I defended Ofqual – I regret it

I defended Ofqual’s plans to the last hour… I feel let down, but not as much as the thousands of A-level students who were dealt a bitter blow

As those of you who have been tuning in to SSAT’s regular policy updates will know, if I haven’t been thrilled at the details of the standardisation element of this years’ qualifications, I have at least defended it in principle.

This year’s qualifications were always going to be a difficult process for the DfE, Ofqual and the exam boards, and it’s likely that no process would have been perfect. However, the three-part process of reaching calculated grades (centre-assessment, rank order, standardisation) seemed like a sensible one, and one that I advocated for personally. It seemed to ensure that teachers’ knowledge of students was at its core, while maintaining the rigour and validity of qualifications.

When people said certain elements of the proposed standardisation weren’t fair, I broadly agreed – schools with an upwards trajectory for instance, who might be penalised this year by bad results in previous years. Yet, I maintained, no system is perfect, and I was sure there would be systems in place to ensure that individual students weren’t penalised.

Even when the Scotland news broke, I maintained that standardisation was good. Had exam boards just accepted the CAGs it would’ve led to a 12pp rise in grades – an unprecedented amount. Some would argue this doesn’t matter, and that given what this cohort has gone through and what they will face, it’s kind to offer them a bumper year. However, as Laura McInerney tweeted, grade ‘inflation’ (for want of a better word) at the top end might actually decrease social mobility and social justice – when more applicants for jobs and university places have the top grades, then there is a tendency to fall back on culturally-learnt soft skills: “the old-boys club”. So I still think some standardsation, rather than CAGs alone were necessary. I might live to eat those words in the coming days.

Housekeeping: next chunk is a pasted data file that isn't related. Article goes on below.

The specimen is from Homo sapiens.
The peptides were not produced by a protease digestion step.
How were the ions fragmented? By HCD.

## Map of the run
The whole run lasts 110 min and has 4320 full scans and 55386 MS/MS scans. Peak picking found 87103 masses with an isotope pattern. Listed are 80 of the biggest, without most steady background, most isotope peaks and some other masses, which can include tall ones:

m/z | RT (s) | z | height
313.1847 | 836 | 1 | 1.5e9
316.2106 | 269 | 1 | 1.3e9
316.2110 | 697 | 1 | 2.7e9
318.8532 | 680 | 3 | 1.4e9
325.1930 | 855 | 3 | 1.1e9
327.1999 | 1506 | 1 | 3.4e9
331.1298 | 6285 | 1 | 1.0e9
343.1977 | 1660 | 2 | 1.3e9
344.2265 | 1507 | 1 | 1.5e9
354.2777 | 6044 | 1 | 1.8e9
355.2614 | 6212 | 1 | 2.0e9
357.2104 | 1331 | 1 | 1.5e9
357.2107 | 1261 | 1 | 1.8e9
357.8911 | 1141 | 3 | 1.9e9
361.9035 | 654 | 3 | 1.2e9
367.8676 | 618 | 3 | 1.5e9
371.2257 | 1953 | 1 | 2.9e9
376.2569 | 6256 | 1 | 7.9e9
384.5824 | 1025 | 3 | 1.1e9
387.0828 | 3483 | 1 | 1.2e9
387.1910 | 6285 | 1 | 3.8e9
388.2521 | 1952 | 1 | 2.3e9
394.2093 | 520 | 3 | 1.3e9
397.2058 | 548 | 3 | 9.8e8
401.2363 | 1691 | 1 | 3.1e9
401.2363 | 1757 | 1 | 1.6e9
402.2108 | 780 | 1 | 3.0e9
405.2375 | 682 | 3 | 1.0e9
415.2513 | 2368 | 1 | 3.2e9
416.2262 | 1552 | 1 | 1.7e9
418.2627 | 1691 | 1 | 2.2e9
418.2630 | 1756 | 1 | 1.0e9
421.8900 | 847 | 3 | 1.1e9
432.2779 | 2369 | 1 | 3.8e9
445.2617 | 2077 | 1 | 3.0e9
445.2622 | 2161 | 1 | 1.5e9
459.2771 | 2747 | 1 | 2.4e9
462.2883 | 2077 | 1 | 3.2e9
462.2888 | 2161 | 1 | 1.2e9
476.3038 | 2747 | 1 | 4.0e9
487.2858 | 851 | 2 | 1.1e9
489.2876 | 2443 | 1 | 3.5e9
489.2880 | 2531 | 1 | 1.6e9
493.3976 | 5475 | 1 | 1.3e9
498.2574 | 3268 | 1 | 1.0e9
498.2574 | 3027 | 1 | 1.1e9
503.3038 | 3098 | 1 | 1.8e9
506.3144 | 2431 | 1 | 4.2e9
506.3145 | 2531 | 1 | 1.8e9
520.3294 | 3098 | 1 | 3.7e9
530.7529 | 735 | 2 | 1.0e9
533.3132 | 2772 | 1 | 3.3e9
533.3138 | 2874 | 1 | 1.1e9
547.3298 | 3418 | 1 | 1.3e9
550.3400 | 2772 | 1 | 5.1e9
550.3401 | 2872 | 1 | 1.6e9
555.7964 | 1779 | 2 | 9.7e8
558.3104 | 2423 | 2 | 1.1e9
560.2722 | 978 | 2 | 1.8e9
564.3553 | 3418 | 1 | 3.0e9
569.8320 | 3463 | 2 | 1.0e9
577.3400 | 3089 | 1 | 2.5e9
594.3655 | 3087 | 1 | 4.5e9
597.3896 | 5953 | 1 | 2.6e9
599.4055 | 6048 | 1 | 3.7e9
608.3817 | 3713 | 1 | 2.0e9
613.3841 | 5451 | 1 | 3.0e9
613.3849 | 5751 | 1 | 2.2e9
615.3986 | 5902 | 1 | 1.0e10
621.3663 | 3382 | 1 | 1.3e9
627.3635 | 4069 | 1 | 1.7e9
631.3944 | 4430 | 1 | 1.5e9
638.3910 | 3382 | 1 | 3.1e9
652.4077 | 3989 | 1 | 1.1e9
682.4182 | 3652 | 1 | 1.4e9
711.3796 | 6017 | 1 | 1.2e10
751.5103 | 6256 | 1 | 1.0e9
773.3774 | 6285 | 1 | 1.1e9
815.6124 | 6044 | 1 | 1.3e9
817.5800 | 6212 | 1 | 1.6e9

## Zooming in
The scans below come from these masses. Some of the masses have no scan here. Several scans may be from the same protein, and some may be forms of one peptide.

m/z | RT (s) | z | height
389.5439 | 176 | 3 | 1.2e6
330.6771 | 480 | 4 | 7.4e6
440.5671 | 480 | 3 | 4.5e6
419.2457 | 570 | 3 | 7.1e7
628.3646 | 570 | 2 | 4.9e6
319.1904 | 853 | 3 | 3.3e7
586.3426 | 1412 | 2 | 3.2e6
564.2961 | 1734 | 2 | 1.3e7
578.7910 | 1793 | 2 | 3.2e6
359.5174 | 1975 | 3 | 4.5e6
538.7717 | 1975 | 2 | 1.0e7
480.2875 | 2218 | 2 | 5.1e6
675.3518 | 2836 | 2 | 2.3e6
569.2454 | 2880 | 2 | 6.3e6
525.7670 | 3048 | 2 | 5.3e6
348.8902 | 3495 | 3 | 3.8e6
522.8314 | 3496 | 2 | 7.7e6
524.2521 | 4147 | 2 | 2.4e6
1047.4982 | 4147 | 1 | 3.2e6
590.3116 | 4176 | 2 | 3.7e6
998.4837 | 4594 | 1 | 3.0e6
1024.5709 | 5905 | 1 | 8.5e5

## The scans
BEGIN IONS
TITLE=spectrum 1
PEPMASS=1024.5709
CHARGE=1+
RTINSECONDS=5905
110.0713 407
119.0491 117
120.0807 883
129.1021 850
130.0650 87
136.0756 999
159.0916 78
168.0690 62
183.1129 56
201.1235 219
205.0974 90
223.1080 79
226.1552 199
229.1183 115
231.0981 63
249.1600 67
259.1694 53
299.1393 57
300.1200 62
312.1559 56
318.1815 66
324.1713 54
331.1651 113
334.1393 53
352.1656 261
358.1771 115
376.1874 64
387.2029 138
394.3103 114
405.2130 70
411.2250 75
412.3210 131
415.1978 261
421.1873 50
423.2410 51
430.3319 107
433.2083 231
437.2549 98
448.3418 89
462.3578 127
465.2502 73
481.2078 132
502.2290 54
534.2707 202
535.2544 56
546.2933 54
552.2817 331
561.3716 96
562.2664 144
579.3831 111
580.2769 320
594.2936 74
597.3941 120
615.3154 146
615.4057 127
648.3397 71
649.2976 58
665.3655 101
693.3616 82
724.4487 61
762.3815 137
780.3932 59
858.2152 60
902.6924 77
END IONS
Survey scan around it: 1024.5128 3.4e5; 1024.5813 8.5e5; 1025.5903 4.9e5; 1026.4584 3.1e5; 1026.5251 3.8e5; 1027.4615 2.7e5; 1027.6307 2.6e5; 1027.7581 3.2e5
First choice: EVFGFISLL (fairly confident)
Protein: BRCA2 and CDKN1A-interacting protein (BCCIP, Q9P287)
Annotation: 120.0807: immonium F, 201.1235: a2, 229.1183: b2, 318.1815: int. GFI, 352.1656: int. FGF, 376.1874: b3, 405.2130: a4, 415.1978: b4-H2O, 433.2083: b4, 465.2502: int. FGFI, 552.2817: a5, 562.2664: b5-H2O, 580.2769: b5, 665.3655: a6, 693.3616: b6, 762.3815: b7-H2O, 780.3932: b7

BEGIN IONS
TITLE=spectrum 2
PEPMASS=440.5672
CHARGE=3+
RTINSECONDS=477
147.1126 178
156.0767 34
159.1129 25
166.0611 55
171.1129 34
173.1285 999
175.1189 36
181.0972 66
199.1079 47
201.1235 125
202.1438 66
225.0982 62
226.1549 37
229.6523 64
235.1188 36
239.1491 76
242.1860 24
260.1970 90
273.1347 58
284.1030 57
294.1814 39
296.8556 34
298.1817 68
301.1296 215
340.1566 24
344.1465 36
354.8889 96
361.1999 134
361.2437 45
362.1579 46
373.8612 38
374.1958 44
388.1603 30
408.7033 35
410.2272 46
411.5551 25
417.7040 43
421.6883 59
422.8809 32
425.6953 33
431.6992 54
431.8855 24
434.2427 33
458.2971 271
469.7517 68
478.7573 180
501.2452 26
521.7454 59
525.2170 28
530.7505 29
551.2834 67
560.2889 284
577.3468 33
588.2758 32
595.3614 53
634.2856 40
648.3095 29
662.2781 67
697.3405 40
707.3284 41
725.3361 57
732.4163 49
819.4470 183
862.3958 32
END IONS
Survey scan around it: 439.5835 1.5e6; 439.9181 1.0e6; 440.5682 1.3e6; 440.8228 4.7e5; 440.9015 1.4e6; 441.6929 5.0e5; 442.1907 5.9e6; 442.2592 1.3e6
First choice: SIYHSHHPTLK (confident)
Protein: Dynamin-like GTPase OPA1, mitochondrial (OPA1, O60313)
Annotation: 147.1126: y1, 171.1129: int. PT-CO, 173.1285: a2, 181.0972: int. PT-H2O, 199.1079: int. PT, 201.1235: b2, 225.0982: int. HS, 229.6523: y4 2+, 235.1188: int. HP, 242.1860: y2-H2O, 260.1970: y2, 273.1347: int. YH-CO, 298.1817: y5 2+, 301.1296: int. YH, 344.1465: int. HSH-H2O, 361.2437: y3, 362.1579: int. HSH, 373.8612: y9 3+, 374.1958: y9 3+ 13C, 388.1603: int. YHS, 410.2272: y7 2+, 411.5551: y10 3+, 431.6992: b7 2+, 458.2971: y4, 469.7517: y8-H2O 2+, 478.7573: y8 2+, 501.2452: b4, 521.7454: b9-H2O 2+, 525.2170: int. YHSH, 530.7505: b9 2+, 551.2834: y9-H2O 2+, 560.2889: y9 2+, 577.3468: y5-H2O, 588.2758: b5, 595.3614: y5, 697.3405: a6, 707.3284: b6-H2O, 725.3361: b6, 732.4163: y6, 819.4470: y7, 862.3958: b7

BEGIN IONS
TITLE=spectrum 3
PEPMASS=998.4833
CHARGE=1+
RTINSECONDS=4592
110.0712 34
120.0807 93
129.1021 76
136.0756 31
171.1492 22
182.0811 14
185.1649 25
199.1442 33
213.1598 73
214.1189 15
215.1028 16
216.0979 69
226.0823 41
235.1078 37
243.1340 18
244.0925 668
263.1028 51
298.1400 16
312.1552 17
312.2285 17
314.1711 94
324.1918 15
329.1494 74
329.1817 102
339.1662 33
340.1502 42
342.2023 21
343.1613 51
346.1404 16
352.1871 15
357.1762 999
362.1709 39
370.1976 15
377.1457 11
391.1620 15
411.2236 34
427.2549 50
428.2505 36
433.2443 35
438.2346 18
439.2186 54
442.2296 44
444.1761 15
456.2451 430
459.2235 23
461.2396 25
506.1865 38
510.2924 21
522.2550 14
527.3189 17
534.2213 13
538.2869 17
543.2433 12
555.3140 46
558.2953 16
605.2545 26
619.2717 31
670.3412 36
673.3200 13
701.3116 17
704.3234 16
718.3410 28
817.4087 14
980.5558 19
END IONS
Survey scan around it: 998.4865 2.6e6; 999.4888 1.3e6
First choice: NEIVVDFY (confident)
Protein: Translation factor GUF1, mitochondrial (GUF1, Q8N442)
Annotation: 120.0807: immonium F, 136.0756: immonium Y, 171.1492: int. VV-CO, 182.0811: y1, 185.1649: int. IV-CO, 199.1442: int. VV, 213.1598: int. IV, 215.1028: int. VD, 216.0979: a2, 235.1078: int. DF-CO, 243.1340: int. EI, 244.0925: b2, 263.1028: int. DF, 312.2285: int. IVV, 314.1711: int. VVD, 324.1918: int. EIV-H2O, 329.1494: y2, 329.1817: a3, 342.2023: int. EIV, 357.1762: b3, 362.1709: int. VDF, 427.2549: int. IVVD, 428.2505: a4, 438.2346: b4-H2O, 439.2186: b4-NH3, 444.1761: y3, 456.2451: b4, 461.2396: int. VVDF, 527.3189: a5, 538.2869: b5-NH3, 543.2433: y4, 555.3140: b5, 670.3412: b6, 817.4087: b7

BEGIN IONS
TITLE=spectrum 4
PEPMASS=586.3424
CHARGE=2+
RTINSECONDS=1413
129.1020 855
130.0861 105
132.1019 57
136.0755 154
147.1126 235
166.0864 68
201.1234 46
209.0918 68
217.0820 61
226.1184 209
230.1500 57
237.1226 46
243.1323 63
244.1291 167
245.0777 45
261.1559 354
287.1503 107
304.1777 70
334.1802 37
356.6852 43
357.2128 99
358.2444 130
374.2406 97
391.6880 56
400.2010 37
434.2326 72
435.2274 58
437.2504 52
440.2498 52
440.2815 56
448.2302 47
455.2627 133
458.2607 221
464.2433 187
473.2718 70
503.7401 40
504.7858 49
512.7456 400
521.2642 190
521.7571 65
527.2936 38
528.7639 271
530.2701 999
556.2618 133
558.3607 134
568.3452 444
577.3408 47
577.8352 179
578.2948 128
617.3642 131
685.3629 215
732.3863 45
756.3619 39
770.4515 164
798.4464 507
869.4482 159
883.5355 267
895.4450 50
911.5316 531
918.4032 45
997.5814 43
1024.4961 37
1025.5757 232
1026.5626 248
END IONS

Even up to Wednesday morning, when trying to make sense of the government’s poorly announced triple-lock and mock exam grade update, I was still optimistic about what would happen. Most students would get their CAGs, even more within one grade.

However, on Wednesday my inbox started to fill with emails from heads, I was on the phone continuously with heads who were upset, furious, and above all disappointed.

While the headline figures might report positive messages: 60% of CAGs remained unchanged, 90% were within one grade; the reality for some students was quite different. Stories started emerging of students being downgraded from A* to C, from C to U. We’ve all said let’s focus on progression this year, but that calculated downgrade has meant these young people have lost their place at prestigious universities, who have (in some instances) already allocated their place to another applicant.